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What About the Angels?


Mad Mark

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Tom Boswell can be super annoying when writing about the Orioles or Nationals, but I found this piece in today's Post to be interesting, and I'd love to know what the rest of the Hangout thought of it:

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Occasionally, a baseball team finds a slightly different and subtly efficient way to play the game. Through a blend of style and personnel that goes against the current vogues, such teams seem like throwbacks or outliers, clubs that cannot quite be explained by the vocabulary of the day. But the won-lost record tells the tale. They come to the top, though no one quite knows why -- except the teams themselves. They always know. Victory is never an accident. As October approaches, they can't wait for the postseason to begin. Because they are slightly mysterious, they are dangerous, especially to more famous foes.

That brings us to the Los Angeles Angels, a team that doesn't hit home runs, doesn't draw walks, doesn't successfully steal bases and doesn't show patience at the plate, all cardinal sins in the stat-geek world. However, the Halos do score tons of runs and have the second-best record in the sport, despite only one household name (Vladimir Guerrero). The Angels currently can be seen torturing the Orioles at Camden Yards; their series concludes Thursday night, none too soon for Baltimore's taste, after being edged 10-5 and 18-6 the last two nights.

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Excellent description of the Angels. I thought the same thing about the Mariners...couldn't figure out how they were winning.

No one really scares you in their lineup (outside of Vlad, of course), but they seem to get timely hits. They have an ace and a superstar and they've built around them. They also have a good bullpen and a manager who seems to know how to push the team's buttons.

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Very interesting. Winning and not doing it the sabermetrics way. Huh? Is it possible? I didnt think it was.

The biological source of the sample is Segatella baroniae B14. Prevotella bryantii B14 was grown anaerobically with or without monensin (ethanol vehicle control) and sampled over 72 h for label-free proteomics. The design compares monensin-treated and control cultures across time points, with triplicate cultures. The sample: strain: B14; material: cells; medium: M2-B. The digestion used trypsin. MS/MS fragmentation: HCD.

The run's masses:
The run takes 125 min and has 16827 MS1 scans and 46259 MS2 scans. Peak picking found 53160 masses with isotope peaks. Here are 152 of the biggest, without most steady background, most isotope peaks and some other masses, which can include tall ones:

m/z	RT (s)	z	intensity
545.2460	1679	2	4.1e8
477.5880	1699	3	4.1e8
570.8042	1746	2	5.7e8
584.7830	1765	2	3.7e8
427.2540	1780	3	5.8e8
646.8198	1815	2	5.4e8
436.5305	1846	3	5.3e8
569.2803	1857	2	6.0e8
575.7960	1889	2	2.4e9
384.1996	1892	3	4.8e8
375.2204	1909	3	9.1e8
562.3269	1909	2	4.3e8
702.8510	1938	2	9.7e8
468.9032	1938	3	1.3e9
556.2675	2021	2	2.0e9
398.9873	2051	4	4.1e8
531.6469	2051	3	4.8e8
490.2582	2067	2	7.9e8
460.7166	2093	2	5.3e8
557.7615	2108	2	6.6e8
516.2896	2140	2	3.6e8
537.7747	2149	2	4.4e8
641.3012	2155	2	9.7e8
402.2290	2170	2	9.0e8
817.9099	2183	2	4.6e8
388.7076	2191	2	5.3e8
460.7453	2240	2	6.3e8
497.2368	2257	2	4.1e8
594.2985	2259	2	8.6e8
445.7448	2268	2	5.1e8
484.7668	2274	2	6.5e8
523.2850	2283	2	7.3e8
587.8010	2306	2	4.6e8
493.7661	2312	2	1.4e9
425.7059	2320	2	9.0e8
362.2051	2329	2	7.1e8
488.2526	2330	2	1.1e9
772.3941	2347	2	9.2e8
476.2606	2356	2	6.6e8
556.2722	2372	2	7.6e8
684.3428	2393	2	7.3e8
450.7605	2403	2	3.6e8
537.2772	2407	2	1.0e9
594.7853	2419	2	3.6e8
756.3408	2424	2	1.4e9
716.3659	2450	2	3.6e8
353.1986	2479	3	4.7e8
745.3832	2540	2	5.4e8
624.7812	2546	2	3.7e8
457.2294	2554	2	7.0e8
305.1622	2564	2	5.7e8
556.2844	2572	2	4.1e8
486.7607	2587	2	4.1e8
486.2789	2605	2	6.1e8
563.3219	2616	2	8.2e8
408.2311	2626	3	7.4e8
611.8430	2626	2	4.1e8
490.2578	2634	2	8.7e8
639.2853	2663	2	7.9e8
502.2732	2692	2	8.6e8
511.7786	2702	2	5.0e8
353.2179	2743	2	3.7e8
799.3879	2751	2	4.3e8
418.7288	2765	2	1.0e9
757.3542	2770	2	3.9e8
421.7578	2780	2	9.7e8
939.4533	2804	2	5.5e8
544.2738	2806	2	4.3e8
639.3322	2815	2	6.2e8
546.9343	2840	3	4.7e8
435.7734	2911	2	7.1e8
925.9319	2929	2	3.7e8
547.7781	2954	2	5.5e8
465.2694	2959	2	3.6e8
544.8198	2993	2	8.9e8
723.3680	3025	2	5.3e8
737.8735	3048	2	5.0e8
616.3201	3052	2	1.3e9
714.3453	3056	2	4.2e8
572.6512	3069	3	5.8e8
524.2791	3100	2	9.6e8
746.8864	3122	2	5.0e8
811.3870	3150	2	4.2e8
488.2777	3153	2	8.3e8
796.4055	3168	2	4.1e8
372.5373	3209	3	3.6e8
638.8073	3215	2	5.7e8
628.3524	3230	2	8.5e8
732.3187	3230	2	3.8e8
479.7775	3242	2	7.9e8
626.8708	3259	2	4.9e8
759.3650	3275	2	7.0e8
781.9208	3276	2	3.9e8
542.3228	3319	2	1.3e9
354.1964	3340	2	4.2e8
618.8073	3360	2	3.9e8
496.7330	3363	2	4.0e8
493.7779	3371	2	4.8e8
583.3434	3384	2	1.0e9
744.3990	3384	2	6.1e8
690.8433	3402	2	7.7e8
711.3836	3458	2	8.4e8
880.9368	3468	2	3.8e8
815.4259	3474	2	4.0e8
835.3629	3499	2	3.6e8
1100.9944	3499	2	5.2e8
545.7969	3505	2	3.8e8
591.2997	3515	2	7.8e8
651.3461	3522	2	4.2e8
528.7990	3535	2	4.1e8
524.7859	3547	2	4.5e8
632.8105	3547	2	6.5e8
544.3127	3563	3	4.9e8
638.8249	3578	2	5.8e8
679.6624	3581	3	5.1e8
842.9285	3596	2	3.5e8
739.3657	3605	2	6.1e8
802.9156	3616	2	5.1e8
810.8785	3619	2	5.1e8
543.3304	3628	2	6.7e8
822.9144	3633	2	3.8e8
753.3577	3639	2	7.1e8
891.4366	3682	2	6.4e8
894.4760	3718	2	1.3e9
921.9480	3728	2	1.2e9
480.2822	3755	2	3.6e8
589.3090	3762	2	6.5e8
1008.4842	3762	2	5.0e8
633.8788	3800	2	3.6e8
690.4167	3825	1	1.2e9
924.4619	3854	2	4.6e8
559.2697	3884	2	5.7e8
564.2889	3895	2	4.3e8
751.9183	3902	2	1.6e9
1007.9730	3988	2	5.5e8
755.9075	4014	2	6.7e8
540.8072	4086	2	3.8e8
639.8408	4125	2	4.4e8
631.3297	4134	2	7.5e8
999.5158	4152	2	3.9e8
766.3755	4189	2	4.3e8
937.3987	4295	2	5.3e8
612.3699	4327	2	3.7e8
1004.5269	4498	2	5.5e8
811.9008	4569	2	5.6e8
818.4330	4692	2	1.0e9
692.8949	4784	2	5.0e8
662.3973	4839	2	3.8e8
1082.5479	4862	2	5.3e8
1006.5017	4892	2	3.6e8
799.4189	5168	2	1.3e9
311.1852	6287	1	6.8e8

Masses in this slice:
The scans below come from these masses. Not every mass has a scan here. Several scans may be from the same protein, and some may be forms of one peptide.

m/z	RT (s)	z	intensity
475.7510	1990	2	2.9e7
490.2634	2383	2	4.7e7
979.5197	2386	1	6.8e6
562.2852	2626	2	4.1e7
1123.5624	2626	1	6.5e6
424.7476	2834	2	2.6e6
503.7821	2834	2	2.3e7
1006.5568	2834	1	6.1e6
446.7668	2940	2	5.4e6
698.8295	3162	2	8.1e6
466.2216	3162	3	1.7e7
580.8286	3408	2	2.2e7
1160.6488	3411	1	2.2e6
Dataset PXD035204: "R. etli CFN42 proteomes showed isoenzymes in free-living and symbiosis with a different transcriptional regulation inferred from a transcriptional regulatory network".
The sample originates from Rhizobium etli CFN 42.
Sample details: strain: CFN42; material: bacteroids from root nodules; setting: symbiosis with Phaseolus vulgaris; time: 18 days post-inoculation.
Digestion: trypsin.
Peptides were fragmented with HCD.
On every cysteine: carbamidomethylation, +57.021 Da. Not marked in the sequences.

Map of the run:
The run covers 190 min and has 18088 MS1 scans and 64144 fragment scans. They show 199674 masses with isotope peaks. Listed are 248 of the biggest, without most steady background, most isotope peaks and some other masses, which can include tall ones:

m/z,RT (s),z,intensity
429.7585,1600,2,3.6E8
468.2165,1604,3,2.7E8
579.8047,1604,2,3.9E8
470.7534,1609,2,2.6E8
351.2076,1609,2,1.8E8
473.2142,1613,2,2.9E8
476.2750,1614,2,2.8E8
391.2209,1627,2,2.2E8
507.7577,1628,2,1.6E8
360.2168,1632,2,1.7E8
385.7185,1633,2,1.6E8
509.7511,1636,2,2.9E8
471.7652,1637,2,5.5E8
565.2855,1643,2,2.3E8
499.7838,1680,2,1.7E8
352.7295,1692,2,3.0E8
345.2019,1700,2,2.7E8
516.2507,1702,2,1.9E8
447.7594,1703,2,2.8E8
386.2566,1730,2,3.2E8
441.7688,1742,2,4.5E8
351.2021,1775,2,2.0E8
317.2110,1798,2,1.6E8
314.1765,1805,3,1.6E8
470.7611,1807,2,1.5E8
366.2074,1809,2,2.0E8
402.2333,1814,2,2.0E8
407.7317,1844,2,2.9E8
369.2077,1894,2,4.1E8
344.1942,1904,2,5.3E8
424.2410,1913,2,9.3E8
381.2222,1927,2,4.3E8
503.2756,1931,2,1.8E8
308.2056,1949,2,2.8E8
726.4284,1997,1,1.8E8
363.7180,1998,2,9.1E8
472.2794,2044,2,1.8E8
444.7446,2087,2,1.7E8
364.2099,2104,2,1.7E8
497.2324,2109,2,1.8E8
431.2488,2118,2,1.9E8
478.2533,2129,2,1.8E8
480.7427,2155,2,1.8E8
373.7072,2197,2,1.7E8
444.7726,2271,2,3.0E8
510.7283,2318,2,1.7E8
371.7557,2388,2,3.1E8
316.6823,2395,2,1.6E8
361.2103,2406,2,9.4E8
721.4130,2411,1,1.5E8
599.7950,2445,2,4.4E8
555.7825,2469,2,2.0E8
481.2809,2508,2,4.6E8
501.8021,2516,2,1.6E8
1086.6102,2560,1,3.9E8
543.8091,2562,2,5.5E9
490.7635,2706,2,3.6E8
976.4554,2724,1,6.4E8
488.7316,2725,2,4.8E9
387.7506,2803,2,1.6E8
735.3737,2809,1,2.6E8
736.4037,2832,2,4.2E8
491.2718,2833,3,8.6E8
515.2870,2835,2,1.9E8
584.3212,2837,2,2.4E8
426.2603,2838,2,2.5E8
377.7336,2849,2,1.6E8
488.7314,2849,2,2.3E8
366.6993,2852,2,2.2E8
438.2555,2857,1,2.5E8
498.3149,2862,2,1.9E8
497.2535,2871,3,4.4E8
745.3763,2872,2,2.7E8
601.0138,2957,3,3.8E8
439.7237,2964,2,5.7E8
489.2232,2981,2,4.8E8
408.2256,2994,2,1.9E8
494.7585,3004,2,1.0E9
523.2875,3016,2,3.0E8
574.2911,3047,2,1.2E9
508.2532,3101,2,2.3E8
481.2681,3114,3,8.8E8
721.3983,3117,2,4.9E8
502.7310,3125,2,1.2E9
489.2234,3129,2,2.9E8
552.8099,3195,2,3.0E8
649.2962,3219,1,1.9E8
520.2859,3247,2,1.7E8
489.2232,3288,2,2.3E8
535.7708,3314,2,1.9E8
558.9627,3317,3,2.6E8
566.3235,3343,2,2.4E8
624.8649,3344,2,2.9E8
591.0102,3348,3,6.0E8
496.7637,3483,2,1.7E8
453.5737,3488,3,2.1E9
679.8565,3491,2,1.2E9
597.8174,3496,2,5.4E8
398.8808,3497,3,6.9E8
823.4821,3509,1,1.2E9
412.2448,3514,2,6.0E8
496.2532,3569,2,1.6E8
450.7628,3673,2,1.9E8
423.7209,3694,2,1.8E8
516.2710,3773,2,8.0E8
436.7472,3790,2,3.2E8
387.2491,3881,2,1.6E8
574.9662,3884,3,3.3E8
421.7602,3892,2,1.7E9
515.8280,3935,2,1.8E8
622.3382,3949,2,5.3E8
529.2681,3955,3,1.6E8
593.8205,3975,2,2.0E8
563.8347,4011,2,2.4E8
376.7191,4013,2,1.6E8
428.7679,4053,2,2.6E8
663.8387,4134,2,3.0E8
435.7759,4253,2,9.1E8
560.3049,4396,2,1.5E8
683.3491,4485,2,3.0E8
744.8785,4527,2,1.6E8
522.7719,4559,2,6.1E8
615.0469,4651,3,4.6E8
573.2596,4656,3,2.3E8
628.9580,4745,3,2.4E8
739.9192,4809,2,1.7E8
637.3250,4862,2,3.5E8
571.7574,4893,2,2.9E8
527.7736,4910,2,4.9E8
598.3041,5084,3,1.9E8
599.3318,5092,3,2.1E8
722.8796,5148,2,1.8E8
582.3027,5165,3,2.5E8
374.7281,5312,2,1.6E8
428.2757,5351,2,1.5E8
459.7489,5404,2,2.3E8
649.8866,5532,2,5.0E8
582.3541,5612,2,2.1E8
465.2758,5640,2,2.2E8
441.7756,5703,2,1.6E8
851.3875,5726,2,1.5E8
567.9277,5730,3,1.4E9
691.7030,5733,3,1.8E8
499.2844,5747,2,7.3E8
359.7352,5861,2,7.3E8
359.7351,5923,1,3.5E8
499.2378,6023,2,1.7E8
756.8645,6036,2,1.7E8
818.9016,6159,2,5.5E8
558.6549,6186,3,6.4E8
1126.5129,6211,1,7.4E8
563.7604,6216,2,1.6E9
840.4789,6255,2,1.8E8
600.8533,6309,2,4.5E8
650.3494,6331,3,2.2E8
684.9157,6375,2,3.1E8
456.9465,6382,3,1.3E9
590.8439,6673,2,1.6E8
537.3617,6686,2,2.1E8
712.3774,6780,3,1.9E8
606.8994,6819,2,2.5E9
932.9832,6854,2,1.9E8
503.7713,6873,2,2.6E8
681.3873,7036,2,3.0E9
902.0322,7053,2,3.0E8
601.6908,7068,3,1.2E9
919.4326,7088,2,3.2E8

Winning despite the numbers. They dont walk much (except last night).

They dont hit homeruns. They arent fat and go station to station. How can they win?

Somebody run the numbers and figure out why.

Maybe its mirrors.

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They may not walk a lot as a team but they're 3rd in the AL in OBP and 4th in runs due to a few career years (Figgins and Cabrera), young players that can hit for average and get on base (Kendrick and Kotchman), a walking machine in Willits, Anderson playing like he did 5 years ago, and Guerrero playing like you'd expect. Just as important they have 4 starters with an ERA of 4.00 or lower backed with an excellent bullpen. Not difficult to see why they're so good this year.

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Also this bit:

Nobody plays like the Angels. The burly Scioscia stresses fundamentals, demands hustle and is delighted that few people understand what makes his team tick. The Angels are 26th in home runs with only three more than the lowly Nationals. Yet they'd scored 177 more runs than Washington. They're 27th in walks and next to last in "pitches seen" (patience at the plate). They've been caught stealing more than any team and rank 20th in stolen base percentage, though they're second in steals.

According to the "Moneyball" types, this should neuter their offense. But they are fifth in baseball in runs, close to Boston.

Interesting.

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Very interesting. Winning and not doing it the sabermetrics way. Huh? Is it possible? I didnt think it was.

Winning despite the numbers. They dont walk much (except last night).

They dont hit homeruns. They arent fat and go station to station. How can they win?

Somebody run the numbers and figure out why.

Maybe its mirrors.

They get on base a lot and have great pitching. What about that is not "the sabermetrics way?"

I think there is this misconception that stat-guys think the only way to win is to emphasize skills that baseball has traditionally glanced over (drawing walks, for example). This is not true. Emphasizing those things is simply the most EFFICIENT way to win. And in recent years that skill has become more revered, so efficient strategy will always be changing.

In the sabermetric world of planet dorkulous, just as in the old boys club that is the baseball diamond, the only way to win is to find ways to create more runs than you allow. It really isn't possible to win in any way that isn't the "sabermetric way."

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Also this bit:

Interesting.

Again, I'm not quite sure what about the angels should prevent them from winning. They get on base a heck of a lot, even if it is mostly through basehits while drawing fewer walks. The poor stolen base percentage has cost them runs, regardless of what Scioscia thinks of his emphasis on hustle and "fundamentals." It just hasn't cost them enough runs to outweigh their excellent pitching.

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You don't have to walk a ton when you're hitting .300+. Look at their lineup, it's .300 hitters galore. How much is skill and how much is luck, I don't know. But they're 5th in MLB in OBP despite being 21st in walks.

And despite not hitting a lot of homers, they do hit a lot of doubles. They're a gap power team. They're third in MLB in doubles.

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